ABA Banking Journal - September/October 2015 - (Page 46)
>>> LEGAL BRIEFS
wHO sHOULD HAVE
pErsONAL LIABILITy FOr
bY DAWN cAUseY
ALTHOUgH IT Is ImpOssIBLE to find a chief compliance officer at the top of any
company organizational chart, recent cases have concluded that the buck
stops with the CCO. And that has attracted every compliance officer's attention.
Using an untested theory of
liability, federal regulators and
private regulatory organizations are
seeking to hold CCOs personally
liable for banks and companies
failing to comply with anti-money
laundering and other requirements.
The only case being actively
litigated is the one with the biggest
penalty. U.S. Dept. of Treasury v.
Haider involves the former CCO
for MoneyGram. FinCEN alleged
and MoneyGram admitted to
aiding and abetting wire fraud
and willfully failing to implement
an effective AML program. The
scams included a number of
schemes that induced consumers
to send money to the fraudsters.
Federal and state agencies alleged
that the company should have
known it was facilitating fraud. The
case against Thomas Haider alleged
his responsibility for programmatic
violations and failure to report
suspicious activity. A $1 million
penalty was assessed against
Haider personally and he was
banned from further employment
in the industry. Among the issues
cited was failure to: implement
a discipline policy; terminate
known high-risk agents/outlets; file
timely suspicious activity reports;
conduct effective audits of agents
or outlets; and conduct adequate
ABA BANKING JOURNAL | sEpTEmBEr/OcTOBEr 2015
due diligence for the company.
Haider moved to dismiss the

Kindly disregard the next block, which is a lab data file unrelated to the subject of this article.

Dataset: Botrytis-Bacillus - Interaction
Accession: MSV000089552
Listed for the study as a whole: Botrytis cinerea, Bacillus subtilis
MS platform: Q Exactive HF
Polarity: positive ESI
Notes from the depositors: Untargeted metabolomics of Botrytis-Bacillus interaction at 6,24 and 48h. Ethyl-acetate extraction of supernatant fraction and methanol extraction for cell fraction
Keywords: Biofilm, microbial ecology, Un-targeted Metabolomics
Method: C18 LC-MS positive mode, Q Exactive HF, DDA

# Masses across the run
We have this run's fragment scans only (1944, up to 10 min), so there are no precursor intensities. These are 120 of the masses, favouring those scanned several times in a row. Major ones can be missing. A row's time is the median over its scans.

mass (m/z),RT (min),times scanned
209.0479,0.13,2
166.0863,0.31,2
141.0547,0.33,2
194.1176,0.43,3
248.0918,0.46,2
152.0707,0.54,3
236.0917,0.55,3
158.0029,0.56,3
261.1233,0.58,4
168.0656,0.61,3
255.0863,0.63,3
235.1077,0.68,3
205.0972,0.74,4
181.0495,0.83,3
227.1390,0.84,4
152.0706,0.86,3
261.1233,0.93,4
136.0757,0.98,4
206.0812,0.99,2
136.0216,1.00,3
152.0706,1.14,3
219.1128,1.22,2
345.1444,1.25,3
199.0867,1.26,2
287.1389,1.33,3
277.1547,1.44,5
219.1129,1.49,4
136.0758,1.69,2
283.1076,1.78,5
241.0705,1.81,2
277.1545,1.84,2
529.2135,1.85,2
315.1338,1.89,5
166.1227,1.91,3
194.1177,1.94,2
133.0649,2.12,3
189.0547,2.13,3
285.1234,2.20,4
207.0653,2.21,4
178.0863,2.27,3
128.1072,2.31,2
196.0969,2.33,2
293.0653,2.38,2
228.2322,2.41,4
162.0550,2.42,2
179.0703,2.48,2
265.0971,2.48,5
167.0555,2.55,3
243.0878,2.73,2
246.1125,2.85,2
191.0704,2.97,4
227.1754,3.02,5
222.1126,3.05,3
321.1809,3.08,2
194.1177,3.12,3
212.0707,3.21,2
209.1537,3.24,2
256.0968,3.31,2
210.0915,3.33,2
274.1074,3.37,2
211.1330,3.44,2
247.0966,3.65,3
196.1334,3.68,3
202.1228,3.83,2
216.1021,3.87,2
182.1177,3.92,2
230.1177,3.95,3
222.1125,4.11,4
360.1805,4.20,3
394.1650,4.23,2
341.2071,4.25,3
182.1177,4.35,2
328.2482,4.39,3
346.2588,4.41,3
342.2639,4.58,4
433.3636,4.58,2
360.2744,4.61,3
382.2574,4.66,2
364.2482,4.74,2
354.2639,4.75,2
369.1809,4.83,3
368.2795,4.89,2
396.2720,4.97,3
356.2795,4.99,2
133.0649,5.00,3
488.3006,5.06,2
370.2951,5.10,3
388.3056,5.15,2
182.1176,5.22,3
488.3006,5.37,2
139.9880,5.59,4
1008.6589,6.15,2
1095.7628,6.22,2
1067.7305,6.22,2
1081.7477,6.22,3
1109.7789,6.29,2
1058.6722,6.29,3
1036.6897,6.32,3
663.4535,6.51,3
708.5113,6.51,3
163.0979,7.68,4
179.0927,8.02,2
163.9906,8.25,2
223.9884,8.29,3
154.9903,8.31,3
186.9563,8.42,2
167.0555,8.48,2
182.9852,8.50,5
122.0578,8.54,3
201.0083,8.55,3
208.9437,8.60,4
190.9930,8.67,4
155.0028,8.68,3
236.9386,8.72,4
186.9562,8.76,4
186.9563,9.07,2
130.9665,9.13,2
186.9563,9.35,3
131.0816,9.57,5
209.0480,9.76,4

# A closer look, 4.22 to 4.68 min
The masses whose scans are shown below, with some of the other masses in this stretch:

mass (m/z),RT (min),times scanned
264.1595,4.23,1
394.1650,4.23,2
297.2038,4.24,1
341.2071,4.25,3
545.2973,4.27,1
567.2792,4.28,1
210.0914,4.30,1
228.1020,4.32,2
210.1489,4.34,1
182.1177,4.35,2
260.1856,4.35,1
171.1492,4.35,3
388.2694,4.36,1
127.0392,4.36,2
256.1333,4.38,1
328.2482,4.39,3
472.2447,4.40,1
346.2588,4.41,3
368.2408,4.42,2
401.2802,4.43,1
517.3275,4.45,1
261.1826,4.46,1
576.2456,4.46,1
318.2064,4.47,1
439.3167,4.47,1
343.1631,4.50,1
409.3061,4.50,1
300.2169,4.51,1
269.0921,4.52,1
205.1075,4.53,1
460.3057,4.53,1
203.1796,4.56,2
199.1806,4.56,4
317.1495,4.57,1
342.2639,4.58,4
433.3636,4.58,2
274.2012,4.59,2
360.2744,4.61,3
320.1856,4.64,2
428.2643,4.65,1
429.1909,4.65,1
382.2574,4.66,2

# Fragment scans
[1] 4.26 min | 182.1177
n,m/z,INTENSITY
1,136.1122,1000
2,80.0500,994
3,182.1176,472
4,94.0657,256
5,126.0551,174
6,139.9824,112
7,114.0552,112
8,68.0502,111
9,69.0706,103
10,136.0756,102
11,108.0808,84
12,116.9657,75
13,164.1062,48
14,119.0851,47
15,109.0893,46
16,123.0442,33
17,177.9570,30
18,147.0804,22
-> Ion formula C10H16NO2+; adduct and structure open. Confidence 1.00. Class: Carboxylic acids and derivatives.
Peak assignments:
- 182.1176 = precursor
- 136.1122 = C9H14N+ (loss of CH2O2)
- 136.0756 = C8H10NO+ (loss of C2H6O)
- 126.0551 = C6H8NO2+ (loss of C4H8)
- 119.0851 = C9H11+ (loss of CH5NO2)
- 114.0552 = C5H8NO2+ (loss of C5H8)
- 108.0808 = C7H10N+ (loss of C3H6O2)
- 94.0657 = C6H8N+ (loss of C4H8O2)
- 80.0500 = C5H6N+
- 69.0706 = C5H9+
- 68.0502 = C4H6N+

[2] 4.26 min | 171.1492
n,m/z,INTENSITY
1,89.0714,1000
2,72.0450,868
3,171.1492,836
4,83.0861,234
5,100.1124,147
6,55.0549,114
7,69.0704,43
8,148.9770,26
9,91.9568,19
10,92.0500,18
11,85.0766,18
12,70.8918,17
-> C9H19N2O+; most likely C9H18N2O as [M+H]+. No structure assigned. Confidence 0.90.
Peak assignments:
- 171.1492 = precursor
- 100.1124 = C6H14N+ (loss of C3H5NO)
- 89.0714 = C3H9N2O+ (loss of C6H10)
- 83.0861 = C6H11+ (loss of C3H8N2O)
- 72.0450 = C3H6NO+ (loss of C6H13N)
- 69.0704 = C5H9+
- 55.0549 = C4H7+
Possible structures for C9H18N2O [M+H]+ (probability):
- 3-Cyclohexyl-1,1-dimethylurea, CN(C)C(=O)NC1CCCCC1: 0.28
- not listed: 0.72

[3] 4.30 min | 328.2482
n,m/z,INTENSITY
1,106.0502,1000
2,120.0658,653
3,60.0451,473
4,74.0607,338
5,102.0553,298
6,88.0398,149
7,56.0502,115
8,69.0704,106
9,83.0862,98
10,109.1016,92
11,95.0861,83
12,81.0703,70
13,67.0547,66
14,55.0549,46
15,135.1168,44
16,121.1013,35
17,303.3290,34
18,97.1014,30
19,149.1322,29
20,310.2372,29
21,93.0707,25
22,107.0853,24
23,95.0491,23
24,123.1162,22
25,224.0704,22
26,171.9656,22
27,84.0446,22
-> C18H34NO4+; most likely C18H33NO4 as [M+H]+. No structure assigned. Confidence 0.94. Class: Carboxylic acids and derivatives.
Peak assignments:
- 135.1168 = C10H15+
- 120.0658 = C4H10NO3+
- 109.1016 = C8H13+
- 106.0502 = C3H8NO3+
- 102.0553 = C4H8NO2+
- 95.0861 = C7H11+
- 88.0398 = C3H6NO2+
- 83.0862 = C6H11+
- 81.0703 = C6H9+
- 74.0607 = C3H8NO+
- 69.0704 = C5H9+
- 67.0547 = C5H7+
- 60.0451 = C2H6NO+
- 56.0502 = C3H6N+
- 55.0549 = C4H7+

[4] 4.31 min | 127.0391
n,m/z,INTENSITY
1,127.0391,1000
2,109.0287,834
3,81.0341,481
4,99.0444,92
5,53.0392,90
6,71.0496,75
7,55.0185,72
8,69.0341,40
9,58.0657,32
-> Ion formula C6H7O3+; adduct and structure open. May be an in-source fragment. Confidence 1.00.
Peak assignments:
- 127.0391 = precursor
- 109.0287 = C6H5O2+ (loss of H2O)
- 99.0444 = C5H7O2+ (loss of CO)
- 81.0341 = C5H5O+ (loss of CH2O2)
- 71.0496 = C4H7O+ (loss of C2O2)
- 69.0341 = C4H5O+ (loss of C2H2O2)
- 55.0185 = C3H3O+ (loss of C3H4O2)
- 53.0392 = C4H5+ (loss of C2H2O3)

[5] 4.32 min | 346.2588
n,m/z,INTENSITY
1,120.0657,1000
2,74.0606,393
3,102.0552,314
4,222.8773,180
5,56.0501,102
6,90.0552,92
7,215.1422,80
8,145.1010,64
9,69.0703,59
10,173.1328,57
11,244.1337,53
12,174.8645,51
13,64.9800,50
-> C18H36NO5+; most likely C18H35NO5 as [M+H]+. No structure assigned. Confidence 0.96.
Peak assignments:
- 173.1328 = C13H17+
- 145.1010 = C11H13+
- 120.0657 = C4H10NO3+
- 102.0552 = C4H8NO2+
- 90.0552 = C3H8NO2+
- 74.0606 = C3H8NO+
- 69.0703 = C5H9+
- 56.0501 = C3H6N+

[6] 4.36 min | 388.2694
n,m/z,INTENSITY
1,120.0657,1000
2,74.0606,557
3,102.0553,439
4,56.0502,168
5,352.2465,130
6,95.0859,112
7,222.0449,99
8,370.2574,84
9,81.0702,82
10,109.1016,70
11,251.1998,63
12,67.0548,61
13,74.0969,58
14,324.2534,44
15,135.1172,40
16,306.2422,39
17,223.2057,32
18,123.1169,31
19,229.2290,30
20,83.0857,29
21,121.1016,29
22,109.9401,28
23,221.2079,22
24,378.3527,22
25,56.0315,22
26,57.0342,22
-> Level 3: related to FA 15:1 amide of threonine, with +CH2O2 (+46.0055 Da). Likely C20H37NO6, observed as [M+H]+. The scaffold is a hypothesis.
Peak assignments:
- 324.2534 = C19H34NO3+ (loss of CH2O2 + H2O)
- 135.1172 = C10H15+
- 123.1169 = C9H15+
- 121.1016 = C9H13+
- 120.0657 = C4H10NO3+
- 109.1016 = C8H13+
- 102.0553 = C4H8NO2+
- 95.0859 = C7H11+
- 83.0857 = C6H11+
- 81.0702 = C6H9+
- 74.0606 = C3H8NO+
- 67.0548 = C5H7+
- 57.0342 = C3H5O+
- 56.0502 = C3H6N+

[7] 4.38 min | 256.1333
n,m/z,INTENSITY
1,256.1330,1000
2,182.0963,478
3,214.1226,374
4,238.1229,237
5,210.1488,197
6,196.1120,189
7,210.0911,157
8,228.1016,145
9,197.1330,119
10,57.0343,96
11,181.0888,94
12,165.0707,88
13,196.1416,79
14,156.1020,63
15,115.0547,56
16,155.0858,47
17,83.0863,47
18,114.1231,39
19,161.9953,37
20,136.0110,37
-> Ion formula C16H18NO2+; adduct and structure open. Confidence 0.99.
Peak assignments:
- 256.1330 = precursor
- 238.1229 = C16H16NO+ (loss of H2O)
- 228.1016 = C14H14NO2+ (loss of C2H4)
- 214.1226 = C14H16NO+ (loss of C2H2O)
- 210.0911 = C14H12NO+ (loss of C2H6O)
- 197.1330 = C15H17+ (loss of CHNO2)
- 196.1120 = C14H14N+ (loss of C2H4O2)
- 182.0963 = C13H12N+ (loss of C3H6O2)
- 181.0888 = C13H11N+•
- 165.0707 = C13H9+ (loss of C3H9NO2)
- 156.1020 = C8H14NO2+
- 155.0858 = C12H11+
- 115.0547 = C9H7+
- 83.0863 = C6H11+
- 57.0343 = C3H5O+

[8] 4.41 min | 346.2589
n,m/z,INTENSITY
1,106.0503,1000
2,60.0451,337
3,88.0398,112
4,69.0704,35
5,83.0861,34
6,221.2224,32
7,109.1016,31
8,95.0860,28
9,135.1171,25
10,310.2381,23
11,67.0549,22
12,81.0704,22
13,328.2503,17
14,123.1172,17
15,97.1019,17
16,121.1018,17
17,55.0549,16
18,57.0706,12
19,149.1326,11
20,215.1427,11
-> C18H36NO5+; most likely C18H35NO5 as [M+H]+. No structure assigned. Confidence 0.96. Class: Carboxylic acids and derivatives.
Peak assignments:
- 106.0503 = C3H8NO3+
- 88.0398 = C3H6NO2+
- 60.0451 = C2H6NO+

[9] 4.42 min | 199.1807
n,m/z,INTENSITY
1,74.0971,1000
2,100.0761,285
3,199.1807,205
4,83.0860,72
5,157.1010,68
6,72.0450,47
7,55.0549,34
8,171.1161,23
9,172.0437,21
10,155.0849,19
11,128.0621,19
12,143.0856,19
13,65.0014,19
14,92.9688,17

allegations, and oral arguments will
be held in September. His motion
argues that one of the two statutes
cited against him in the Bank Secrecy
Act never contemplated individual
liability, and the government's
failure to track the money penalties
to the statutes cited dooms the
entire penalty assessment.
Another case is FINRA v. Harold A.
Crawford, the former global AML/
CCO of Brown Brothers Harriman.
That case, involving penny stock
fraud, resulted in Crawford being
assessed a personal penalty of
$25,000 while Brown Brothers paid
$8 million. Crawford's failing? He was
held personally liable because he
had written a memorandum to his
superiors detailing the issues with the
penny stocks, but failed to take any
action. FINRA stated that putting the
company on notice was not sufficient
to eliminate his personal liability.
The SEC weighed in with its own
order against the CCO of SFX
Financial Advisory Management
Enterprises, Inc., in June of this year.
In that case the former president
of SFX misappropriated $670,000
from three client accounts. The
company agreed to a penalty of
$150,000; the CCO paid a $25,000
personal penalty. Even though SFX
conducted an inquiry and fired
the president, both the company
and the CCO were held liable for
violating the Investment Advisors
Act because SFX failed to adopt
and implement written policies and
procedures designed to prevent the
president's fraudulent acts and failed
to reasonably supervise the president
and the CCO did not conduct the
annual review of its compliance
program in 2011, the year during
which the fraud was discovered.
While it is appropriate for regulators to
site areas where a bank's compliance
operation falls short, including an
individual officer, holding CCOs
personally and legally liable for a
company's failures is draconian
and potentially counterproductive.
More cases like these will
only make hiring and retaining
qualified CCOs more challenging,
which in turn makes compliance
operations more vulnerable.
Banking may in be the business
of risk management, but personal
liability for CCOs puts them in a
serious predicament of assessing
business risk appetites against their
own. Compliance is challenging
enough without personal liability. Is
the CCO the correct target?
DAWN cAUseY is general
counsel at ABA.
Table of Contents for the Digital Edition of ABA Banking Journal - September/October 2015
POISED AND PROACTIVE ON THE FARM
MEETING CUSTOMERS WHERE THEY ARE
INVESTING IN STRONG RURAL COMMUNITIES
ABA COMPLIANCE CENTER INBOX
BANKS IN INSURANCE
REAL ESTATE LENDING
FROM THE STATES
INNOVATIONS IN SOCIAL RESPONSIBILITY
INDEX OF ADVERTISERS
ABA Banking Journal - September/October 2015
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